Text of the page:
Friday, August 29, 2014


29 August 2014: It is now the peak of the 2014 hurricane season and on this, the 9th anniversary of Hurricane Katrina devastating arrival in New Orleans, it would seem appropriate to offer a bit of information on these destructive storms, awesome in their power, frightening to witness first hand, and destructive as only Mother Nature can be!

These storms are born over warm water, 80+ degrees usually,and get their strength from the warm water colliding with cooler air. The peak season for these killer storms (though not all are killers) is mid-August to late October and the path that Atlantic storms usually take generally follows the eastern seaboard north or cuts across the Caribbean into the Gulf of Mexico. The maturation process of the storm is as follows: it begins life as a tropical depression, grows into a tropical storm, and ultimately, a hurricane. Once it attains this status, it will be gauged by the Saffir-Simpson Scale of 1 to 5 in strength, with category 1 for winds of 74 mph. Category 5 is the tag put on hurricanes with winds over 145 mph, not something anyone wants to experience! These storms are called hurricanes in the Atlantic, cyclones in the Indian Ocean, and typhoons in the Pacific, but they are all the same thing. If you get caught at sea in one, it is said the left side, northwest quadrant in the Atlantic, is the “dangerous semi-circle” while the right (eastern) side is called the “safe semi-circle.” These distinctions arise from the rotation of the storm (counterclockwise) so that if a vessel is on the left side, they will be pushed further into the storm while one of the right side will be ultimately spit out.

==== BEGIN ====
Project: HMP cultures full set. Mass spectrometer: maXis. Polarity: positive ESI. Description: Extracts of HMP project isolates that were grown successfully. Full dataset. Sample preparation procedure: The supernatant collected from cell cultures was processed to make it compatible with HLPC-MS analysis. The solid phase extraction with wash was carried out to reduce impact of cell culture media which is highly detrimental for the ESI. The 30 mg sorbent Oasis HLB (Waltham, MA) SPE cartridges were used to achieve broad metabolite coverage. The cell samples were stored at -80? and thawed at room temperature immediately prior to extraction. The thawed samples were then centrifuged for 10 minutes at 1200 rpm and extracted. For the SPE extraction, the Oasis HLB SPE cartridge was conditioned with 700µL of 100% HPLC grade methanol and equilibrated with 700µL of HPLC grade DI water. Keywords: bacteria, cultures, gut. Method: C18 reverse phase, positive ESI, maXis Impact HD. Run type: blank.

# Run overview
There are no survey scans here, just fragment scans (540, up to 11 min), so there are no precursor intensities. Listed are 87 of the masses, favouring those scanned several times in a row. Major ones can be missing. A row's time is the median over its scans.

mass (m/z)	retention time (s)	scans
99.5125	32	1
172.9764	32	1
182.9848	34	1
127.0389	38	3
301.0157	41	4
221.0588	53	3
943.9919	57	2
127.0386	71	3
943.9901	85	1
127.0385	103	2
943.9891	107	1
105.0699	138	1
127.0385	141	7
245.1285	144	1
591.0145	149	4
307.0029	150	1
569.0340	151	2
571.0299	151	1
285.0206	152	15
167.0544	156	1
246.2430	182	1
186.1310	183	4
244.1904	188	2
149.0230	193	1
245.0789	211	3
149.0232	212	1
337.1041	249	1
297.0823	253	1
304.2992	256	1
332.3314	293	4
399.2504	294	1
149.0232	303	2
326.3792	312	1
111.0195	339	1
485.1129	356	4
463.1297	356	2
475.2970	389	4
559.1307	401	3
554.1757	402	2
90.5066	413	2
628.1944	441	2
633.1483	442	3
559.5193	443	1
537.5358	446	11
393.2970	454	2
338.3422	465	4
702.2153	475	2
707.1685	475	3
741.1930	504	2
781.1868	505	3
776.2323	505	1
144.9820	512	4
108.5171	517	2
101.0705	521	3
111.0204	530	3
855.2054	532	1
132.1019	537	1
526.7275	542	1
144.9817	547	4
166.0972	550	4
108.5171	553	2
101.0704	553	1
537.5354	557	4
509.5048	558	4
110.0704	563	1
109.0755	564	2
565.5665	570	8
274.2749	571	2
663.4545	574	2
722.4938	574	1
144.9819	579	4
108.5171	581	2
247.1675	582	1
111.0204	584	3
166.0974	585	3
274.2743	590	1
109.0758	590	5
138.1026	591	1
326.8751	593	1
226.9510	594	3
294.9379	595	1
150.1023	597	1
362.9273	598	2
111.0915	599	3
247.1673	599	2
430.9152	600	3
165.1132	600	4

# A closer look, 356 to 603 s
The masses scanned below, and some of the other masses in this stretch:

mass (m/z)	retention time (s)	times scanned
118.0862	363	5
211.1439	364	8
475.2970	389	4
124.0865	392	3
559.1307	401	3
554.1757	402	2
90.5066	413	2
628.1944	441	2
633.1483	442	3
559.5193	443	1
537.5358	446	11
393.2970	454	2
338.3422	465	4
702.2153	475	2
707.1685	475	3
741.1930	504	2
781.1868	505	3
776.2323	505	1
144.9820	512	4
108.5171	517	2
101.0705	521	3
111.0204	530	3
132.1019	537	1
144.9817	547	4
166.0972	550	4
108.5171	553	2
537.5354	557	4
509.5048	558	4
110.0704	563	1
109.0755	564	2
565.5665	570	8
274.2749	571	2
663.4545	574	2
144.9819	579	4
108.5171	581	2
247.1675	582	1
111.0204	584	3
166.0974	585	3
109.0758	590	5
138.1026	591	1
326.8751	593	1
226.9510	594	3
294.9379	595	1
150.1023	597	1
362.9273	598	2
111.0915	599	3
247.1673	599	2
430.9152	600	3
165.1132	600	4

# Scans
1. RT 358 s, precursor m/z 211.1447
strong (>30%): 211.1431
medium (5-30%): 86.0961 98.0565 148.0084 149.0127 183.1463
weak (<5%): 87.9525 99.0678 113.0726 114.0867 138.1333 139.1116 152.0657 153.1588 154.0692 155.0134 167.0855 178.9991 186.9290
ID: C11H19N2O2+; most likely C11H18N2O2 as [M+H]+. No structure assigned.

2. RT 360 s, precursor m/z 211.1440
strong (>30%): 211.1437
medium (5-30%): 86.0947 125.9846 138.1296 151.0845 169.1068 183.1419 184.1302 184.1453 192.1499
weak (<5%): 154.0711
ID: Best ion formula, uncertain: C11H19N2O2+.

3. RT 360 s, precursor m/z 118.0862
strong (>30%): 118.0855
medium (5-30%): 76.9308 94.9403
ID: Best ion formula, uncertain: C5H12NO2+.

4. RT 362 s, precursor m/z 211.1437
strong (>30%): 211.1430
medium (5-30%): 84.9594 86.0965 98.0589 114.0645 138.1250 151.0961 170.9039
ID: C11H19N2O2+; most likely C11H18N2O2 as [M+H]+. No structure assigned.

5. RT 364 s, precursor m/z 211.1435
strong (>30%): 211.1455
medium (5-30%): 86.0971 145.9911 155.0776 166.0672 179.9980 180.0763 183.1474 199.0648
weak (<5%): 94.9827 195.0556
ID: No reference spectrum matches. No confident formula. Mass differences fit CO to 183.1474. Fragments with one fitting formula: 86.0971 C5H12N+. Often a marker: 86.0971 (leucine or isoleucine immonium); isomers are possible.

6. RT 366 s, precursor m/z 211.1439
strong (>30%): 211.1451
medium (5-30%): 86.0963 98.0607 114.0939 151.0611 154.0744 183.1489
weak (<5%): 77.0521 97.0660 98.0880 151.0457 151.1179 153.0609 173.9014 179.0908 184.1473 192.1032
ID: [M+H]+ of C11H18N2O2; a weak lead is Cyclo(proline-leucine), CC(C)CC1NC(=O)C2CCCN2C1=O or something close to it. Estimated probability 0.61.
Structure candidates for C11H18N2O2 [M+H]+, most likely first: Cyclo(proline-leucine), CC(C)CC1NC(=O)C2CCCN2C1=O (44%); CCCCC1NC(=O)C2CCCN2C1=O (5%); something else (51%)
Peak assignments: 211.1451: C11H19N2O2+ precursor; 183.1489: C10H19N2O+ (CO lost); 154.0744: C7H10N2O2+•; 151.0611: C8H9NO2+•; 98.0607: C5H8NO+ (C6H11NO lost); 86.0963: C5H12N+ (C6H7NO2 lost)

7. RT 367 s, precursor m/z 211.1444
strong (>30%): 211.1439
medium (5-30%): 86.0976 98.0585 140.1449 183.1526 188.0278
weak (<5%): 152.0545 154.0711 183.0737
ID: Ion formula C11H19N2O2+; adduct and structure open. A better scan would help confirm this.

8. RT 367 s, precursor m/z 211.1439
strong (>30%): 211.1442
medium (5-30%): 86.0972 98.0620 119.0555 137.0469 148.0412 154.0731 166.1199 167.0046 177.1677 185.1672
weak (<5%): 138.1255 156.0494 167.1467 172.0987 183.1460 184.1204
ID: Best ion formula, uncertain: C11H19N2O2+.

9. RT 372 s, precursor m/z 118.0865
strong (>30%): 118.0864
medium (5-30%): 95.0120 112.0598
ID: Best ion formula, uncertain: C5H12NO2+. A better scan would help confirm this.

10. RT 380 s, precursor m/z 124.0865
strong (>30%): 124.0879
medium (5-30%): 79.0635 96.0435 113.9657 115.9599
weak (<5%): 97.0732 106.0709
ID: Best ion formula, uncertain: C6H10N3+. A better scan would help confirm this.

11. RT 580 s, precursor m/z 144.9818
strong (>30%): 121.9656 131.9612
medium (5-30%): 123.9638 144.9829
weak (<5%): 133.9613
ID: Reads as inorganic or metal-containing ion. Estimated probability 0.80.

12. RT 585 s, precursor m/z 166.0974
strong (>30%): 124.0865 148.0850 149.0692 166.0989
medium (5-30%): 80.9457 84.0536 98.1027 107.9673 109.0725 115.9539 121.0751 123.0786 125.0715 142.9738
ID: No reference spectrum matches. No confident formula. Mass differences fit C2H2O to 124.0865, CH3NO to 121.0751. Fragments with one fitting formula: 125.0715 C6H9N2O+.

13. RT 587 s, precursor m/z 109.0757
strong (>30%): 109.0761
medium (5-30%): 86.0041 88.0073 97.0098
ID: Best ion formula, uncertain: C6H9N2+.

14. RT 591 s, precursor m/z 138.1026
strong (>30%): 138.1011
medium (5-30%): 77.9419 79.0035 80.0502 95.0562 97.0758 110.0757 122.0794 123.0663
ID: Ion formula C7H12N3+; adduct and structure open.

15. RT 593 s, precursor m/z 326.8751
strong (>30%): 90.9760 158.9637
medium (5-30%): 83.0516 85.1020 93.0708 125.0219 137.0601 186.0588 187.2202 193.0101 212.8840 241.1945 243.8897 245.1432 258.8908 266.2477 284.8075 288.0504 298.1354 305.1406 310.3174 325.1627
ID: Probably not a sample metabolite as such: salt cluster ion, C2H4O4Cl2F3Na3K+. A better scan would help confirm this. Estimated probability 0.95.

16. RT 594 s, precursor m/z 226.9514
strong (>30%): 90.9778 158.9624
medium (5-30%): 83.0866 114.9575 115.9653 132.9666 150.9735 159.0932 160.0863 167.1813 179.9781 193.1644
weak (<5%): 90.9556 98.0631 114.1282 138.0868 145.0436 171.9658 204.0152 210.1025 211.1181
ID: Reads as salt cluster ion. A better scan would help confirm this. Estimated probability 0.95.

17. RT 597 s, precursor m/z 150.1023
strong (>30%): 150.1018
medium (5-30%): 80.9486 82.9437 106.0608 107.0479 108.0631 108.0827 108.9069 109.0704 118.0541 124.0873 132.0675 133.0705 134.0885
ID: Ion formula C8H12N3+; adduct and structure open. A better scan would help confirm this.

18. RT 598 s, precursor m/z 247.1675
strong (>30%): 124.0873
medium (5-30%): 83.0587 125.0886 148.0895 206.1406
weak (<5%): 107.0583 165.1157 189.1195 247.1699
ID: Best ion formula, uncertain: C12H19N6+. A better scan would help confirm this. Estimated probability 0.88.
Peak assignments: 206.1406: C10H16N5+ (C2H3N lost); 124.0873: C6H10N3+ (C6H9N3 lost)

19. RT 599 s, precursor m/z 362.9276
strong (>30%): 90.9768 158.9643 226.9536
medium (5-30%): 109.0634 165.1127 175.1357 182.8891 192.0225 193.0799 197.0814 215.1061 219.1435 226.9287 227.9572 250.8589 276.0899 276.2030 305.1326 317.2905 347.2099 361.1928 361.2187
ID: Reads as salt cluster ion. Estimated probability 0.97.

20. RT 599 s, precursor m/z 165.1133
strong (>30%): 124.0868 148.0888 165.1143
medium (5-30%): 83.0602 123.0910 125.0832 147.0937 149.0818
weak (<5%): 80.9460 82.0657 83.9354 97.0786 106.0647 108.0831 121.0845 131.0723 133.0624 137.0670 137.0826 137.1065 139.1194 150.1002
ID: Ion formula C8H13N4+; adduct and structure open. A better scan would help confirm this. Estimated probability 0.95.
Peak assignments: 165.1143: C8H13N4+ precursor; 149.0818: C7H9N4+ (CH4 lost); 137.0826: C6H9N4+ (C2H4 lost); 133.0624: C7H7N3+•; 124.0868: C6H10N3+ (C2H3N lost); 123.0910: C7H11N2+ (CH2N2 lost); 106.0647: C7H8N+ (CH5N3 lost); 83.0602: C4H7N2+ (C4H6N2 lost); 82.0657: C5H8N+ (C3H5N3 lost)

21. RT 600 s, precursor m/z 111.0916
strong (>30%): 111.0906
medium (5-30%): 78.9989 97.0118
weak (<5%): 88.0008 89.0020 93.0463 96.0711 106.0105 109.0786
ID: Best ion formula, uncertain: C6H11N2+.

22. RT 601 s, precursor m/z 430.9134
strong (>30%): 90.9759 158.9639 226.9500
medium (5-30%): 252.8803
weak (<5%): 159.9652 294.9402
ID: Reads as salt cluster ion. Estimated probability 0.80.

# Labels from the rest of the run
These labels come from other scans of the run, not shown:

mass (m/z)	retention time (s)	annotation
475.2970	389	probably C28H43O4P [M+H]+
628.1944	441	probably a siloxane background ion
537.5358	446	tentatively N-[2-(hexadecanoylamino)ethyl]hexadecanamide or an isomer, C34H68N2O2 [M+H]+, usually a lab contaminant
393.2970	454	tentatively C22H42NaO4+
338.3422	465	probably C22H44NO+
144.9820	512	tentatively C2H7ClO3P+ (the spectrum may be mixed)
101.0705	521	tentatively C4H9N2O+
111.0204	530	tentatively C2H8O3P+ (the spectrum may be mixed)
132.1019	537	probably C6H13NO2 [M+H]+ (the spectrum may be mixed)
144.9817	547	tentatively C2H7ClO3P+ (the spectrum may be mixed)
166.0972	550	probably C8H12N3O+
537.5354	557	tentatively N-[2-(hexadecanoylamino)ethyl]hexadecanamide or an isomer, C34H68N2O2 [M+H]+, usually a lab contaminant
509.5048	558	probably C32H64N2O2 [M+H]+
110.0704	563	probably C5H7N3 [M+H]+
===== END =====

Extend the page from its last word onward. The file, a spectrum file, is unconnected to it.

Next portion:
Some of the more notorious hurricanes in the Atlantic have been:
the 1938 “New England” hurricane which was a phenomenon because of its 60-70 mph forward speed. There was, of course, no warning and when it crossed eastern Long Island and slammed into the coast of New England, it took over 600 lives. It was a category 3 storm. (the naming of storms had yet to be implemented at that time)
1954 Hurricanes Carol and Edna, followed by hurricane Hazel, a vicious “hat trick” of storms!
1960 Hurricane Donna 1992 Hurricane Andrew (which devastated south Florida and the Bahamas)
1998 Hurricane Mitch which killed hundreds in Central America
2004 Hurricane Ivan (Cat 5 over Grand Cayman for 14 hours!) and of course,
2005, Hurricane Katrina which caused so much devastation in New Orleans.

We hope for a light season of “named” storms this year!

 “Don’t worry about the world ending today – it’s already tomorrow in Australia!” - Charles Schultz 

 Fair Winds! Old Salt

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